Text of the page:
Randy Wachtler knows a thing or two about production music. The company he founded in Nashville, 615 Music, started out in the 80s as a jingle company and grew to offer custom music, news theme packages and a collection of production music catalogs. When 615 Music was acquired by Warner Music Group in 2010, Randy stayed on to help Warner/Chappell turn their recent acquisitions, which also included the CPM (Carlin Production Music), Non Stop, “V” and Groove Addicts catalogs, into a comprehensive offering through Warner/Chappell Production Music Worldwide (WCPM), which was launched in 2012.
After leaving WCPM to teach a TV & Film music licensing class at MTSU (Middle Tennessee State University), he returned to take on the position of CEO and ran the division until 2017. Nowadays Randy is a consultant advising a number of production companies on various issues, from distribution and revenue to operational design. We recently sat down with him to run through some key considerations for companies looking to succeed in the production music business.
Taking your production music business to the next level – key considerations:
– Does the business have a clearly defined target market and business plan?
What I like to do first is take a good look at the basics of the business. market share/potential and existing customer base, marketing, operations, sales, internal systems and even company culture. Are they going after a wide range of clients or is it very niche-oriented? For example, there’s one company I advise in Los Angeles that specializes in the movie trailer market. So it’s important to establish the market that you’re going after and how effective you are in that particular market. I like to think about the overall broad market in segments (see the list below) and once you’ve established what customers you want to serve you can design your business plan around how to best exploit those market segments.
List of some market segments:
- TV Networks
- Local TV (Terrestrial stations)
- Cable TV
- Production companies
- Movie Studios
- Satellite TV
- OTT (Netflix, Amazon)
- radio stations and groups
- UGC (user generated content) or Micro licensing
- Advertising Agencies
- A/V (Audio Visual)
- Recording Studios/Editing facilities
- Podcasting companies
The great thing about production music is that it has such a wide customer base, and so there’s all sorts of areas and revenue sources to consider, from micro licensing for UGC to music in promos and TV shows. A lot of the smaller revenue streams add up over time and can become an important part of your overall business plan. It’s all about making your music available to a lot of different potential users.
Music on the consumer side is also an interesting element. There’s a big segment of the consumer market that loves epic, trailer-type music. If that’s the type of music you provide then your business model should include getting into various playlists on Spotify, Apple Music, and all the big consumer-facing music platforms. That can also help to grow your business to business side as well.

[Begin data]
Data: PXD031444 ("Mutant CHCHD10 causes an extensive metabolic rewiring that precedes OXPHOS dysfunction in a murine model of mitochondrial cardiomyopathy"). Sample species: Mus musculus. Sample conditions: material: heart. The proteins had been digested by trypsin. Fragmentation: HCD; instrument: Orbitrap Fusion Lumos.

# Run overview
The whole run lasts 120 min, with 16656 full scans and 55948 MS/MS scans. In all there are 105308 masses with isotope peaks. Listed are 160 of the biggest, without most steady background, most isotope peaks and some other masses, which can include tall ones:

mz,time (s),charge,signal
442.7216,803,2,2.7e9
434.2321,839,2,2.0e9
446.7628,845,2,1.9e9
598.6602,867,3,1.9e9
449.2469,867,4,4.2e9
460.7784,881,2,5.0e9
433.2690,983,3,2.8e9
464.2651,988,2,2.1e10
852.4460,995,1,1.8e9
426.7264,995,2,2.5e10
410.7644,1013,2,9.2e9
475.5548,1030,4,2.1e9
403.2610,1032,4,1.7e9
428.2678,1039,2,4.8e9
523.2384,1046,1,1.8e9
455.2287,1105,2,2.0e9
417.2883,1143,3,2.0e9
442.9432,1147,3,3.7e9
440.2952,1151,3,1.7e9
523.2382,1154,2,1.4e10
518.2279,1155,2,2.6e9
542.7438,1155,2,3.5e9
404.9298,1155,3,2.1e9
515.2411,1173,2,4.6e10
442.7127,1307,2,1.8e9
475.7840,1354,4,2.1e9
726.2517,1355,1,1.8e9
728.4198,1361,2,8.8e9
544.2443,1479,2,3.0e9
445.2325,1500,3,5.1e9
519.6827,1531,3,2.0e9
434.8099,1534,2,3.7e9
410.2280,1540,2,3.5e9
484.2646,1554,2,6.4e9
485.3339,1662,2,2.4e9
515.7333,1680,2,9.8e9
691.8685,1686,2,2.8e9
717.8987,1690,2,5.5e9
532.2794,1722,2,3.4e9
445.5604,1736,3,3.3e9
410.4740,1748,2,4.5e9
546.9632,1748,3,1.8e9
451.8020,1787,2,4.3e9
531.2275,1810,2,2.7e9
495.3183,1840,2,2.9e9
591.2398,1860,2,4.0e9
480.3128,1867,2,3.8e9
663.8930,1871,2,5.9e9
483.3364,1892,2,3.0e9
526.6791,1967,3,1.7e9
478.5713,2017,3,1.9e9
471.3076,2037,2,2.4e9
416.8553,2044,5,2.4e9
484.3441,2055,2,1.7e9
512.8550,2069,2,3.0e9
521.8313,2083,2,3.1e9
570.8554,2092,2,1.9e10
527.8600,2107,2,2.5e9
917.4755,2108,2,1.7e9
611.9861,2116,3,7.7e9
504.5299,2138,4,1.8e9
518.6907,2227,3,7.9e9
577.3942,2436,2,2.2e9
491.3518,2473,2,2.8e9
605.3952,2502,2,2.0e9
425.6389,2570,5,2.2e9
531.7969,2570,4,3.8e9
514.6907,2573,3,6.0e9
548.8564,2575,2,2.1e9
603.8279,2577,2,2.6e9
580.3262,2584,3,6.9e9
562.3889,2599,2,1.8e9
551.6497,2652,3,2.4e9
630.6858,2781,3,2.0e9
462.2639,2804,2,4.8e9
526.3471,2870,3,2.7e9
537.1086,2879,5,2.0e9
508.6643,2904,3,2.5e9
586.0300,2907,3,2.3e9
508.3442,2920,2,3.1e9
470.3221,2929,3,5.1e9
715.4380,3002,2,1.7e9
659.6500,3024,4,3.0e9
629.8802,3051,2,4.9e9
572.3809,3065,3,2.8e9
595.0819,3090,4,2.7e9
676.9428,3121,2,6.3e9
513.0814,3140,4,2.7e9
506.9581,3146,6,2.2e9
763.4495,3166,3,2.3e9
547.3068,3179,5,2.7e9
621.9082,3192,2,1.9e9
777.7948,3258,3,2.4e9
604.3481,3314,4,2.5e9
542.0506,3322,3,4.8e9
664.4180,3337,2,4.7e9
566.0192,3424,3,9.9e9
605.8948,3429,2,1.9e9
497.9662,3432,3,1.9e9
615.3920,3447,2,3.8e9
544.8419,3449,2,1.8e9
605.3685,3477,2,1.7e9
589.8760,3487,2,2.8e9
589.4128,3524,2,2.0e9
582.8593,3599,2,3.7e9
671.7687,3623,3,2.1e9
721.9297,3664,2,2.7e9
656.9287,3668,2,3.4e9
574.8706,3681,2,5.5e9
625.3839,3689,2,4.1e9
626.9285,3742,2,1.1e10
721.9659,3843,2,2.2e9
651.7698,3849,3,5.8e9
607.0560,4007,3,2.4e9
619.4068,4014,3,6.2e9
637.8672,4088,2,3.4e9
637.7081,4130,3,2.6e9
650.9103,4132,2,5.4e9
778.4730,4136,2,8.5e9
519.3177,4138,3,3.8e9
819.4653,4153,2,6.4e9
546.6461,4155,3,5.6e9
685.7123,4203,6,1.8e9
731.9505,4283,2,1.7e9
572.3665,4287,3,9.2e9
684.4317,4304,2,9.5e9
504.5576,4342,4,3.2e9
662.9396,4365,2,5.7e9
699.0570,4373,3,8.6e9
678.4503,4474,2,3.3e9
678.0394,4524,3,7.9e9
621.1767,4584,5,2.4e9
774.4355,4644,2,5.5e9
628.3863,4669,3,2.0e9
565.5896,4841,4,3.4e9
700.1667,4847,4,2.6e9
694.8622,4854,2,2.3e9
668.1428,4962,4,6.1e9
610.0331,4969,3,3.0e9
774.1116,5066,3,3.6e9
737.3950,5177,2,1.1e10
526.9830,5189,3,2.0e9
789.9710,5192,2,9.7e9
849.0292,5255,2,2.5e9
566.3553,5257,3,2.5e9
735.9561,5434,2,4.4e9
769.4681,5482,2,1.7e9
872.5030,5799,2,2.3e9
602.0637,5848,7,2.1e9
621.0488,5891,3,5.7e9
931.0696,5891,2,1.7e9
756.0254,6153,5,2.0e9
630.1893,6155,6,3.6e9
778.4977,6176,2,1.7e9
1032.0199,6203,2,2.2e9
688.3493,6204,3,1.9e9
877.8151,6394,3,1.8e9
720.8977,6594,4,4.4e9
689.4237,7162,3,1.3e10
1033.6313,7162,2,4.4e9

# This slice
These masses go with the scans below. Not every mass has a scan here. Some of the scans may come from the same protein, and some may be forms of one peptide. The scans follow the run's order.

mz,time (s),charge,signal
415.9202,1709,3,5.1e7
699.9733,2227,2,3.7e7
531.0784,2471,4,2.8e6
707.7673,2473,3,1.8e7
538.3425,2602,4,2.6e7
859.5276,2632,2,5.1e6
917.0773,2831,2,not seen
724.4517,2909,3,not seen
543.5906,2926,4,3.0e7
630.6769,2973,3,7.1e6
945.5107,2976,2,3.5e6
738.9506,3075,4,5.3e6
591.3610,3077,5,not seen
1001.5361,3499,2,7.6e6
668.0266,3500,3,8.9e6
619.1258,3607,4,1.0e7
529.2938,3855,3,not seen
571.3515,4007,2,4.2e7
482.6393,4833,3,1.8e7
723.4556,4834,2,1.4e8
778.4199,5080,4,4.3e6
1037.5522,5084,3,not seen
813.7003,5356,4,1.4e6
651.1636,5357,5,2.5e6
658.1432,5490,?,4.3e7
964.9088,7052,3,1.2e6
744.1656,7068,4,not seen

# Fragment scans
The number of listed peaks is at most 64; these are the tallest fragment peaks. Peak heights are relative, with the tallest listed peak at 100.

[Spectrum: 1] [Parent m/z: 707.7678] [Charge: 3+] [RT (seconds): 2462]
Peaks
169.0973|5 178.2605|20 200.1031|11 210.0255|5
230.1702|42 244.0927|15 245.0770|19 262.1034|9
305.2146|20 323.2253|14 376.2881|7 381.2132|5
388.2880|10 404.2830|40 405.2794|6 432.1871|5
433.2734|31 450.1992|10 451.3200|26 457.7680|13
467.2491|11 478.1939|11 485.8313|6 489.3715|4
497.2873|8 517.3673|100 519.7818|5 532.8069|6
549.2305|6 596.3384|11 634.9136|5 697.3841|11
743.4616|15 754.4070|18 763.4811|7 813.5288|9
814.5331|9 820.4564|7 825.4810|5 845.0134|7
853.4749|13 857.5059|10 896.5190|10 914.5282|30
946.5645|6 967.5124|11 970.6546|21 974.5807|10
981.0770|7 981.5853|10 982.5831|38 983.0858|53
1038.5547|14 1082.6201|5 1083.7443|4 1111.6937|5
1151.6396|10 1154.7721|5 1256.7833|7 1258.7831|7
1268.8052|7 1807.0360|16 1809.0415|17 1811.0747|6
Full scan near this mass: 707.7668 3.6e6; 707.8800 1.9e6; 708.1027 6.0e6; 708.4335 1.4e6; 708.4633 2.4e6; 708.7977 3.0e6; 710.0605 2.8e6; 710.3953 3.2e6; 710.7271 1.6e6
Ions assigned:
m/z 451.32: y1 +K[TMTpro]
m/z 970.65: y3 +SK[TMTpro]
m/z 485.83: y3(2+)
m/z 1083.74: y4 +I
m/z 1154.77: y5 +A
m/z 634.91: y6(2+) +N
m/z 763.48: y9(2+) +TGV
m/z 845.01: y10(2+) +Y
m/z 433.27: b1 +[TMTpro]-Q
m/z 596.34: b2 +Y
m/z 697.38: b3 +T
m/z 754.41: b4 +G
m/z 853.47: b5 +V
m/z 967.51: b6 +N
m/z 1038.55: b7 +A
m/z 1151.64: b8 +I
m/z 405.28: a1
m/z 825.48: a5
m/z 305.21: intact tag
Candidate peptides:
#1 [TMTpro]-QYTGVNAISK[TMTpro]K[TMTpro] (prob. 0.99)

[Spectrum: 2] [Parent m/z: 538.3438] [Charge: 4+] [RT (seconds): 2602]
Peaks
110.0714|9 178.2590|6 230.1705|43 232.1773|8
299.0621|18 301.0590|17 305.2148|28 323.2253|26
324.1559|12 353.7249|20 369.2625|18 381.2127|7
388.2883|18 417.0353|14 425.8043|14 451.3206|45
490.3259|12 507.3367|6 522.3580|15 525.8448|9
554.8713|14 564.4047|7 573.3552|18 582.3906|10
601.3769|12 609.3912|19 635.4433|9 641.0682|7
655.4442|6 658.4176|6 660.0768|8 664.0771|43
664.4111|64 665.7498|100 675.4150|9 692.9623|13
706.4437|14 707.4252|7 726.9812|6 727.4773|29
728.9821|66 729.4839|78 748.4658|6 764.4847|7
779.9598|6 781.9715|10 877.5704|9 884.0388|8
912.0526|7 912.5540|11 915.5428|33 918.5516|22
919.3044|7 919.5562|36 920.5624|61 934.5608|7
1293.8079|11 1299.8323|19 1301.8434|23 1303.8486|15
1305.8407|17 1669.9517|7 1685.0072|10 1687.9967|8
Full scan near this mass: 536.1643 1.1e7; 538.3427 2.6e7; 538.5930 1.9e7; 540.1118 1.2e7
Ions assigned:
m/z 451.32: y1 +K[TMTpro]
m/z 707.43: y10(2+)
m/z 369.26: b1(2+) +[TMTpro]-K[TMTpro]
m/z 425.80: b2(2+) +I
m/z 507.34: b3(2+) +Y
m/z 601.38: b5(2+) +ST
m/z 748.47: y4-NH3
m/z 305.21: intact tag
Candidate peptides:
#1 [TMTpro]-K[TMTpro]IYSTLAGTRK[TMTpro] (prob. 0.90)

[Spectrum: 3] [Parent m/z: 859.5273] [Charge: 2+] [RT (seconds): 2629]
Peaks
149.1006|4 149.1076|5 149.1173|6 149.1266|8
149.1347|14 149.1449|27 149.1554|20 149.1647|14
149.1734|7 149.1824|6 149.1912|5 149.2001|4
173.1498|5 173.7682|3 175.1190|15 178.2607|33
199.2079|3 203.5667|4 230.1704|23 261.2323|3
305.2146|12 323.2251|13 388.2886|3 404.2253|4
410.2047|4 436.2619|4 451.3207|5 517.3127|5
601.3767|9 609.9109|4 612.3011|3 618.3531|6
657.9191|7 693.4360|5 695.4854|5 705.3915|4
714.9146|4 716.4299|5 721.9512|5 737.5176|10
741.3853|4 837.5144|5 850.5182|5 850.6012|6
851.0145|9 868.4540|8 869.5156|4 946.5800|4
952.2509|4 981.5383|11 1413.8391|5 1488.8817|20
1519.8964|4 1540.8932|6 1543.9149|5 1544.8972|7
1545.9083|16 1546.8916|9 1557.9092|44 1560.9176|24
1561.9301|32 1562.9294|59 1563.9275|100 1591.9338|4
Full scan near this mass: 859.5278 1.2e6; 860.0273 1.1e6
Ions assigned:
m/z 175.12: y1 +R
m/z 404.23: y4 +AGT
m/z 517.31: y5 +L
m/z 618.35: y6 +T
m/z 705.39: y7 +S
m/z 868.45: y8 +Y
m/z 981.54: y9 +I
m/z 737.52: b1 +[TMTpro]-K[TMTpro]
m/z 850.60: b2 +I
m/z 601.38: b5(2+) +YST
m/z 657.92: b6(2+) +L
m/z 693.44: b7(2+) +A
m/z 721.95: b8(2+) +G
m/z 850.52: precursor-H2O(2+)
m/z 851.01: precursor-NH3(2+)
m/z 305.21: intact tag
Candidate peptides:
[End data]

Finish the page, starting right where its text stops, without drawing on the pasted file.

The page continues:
– What are the 1, 3 and 5 year goals?
I always tell company owners they need to have a written business plan, but not to be afraid to let it evolve as the marketplace changes. Things are changing very rapidly with new content platforms, and so your business plan should evolve accordingly. It can be daunting when owners think they need to have a really detailed business plan. I tell them to start very basic – what’s your one year, three year, five year plan – but don’t feel so locked in that you can’t adapt as the marketplace changes.
One advantage smaller companies have is they can make decisions very quickly. I equate them to speedboats vs larger organisations like who are more like ocean liners. In larger organisations there are many layers and it takes a while to make decisions. That can present incredible opportunities for the smaller guys.
– Has the company done a SWOT analysis?
A SWOT (strengths, weaknesses, opportunities and threats) analysis can be carried out in the beginning to help you get a handle on how your business is perceived and how it stands up to competitors. It’s one of the first things that you do.
– How good is your website / customer experience?
As a production music company your online experience is really important. It needs to be easy for customers to search and find music on your website easily, on both desktop and mobile devices. People’s attention spans have become very short and you never want to give them a reason to be frustrated. Music companies these days have to be tech orientated. You don’t want your competitor’s sites to be easier to navigate than your own.
As you guys know at Synchtank, metadata plays a big part in dictating how effective your search function is. I advise my clients to take a detailed look at their metadata and their search platform and do a few basic tests and you’ll quickly see how good your metadata is.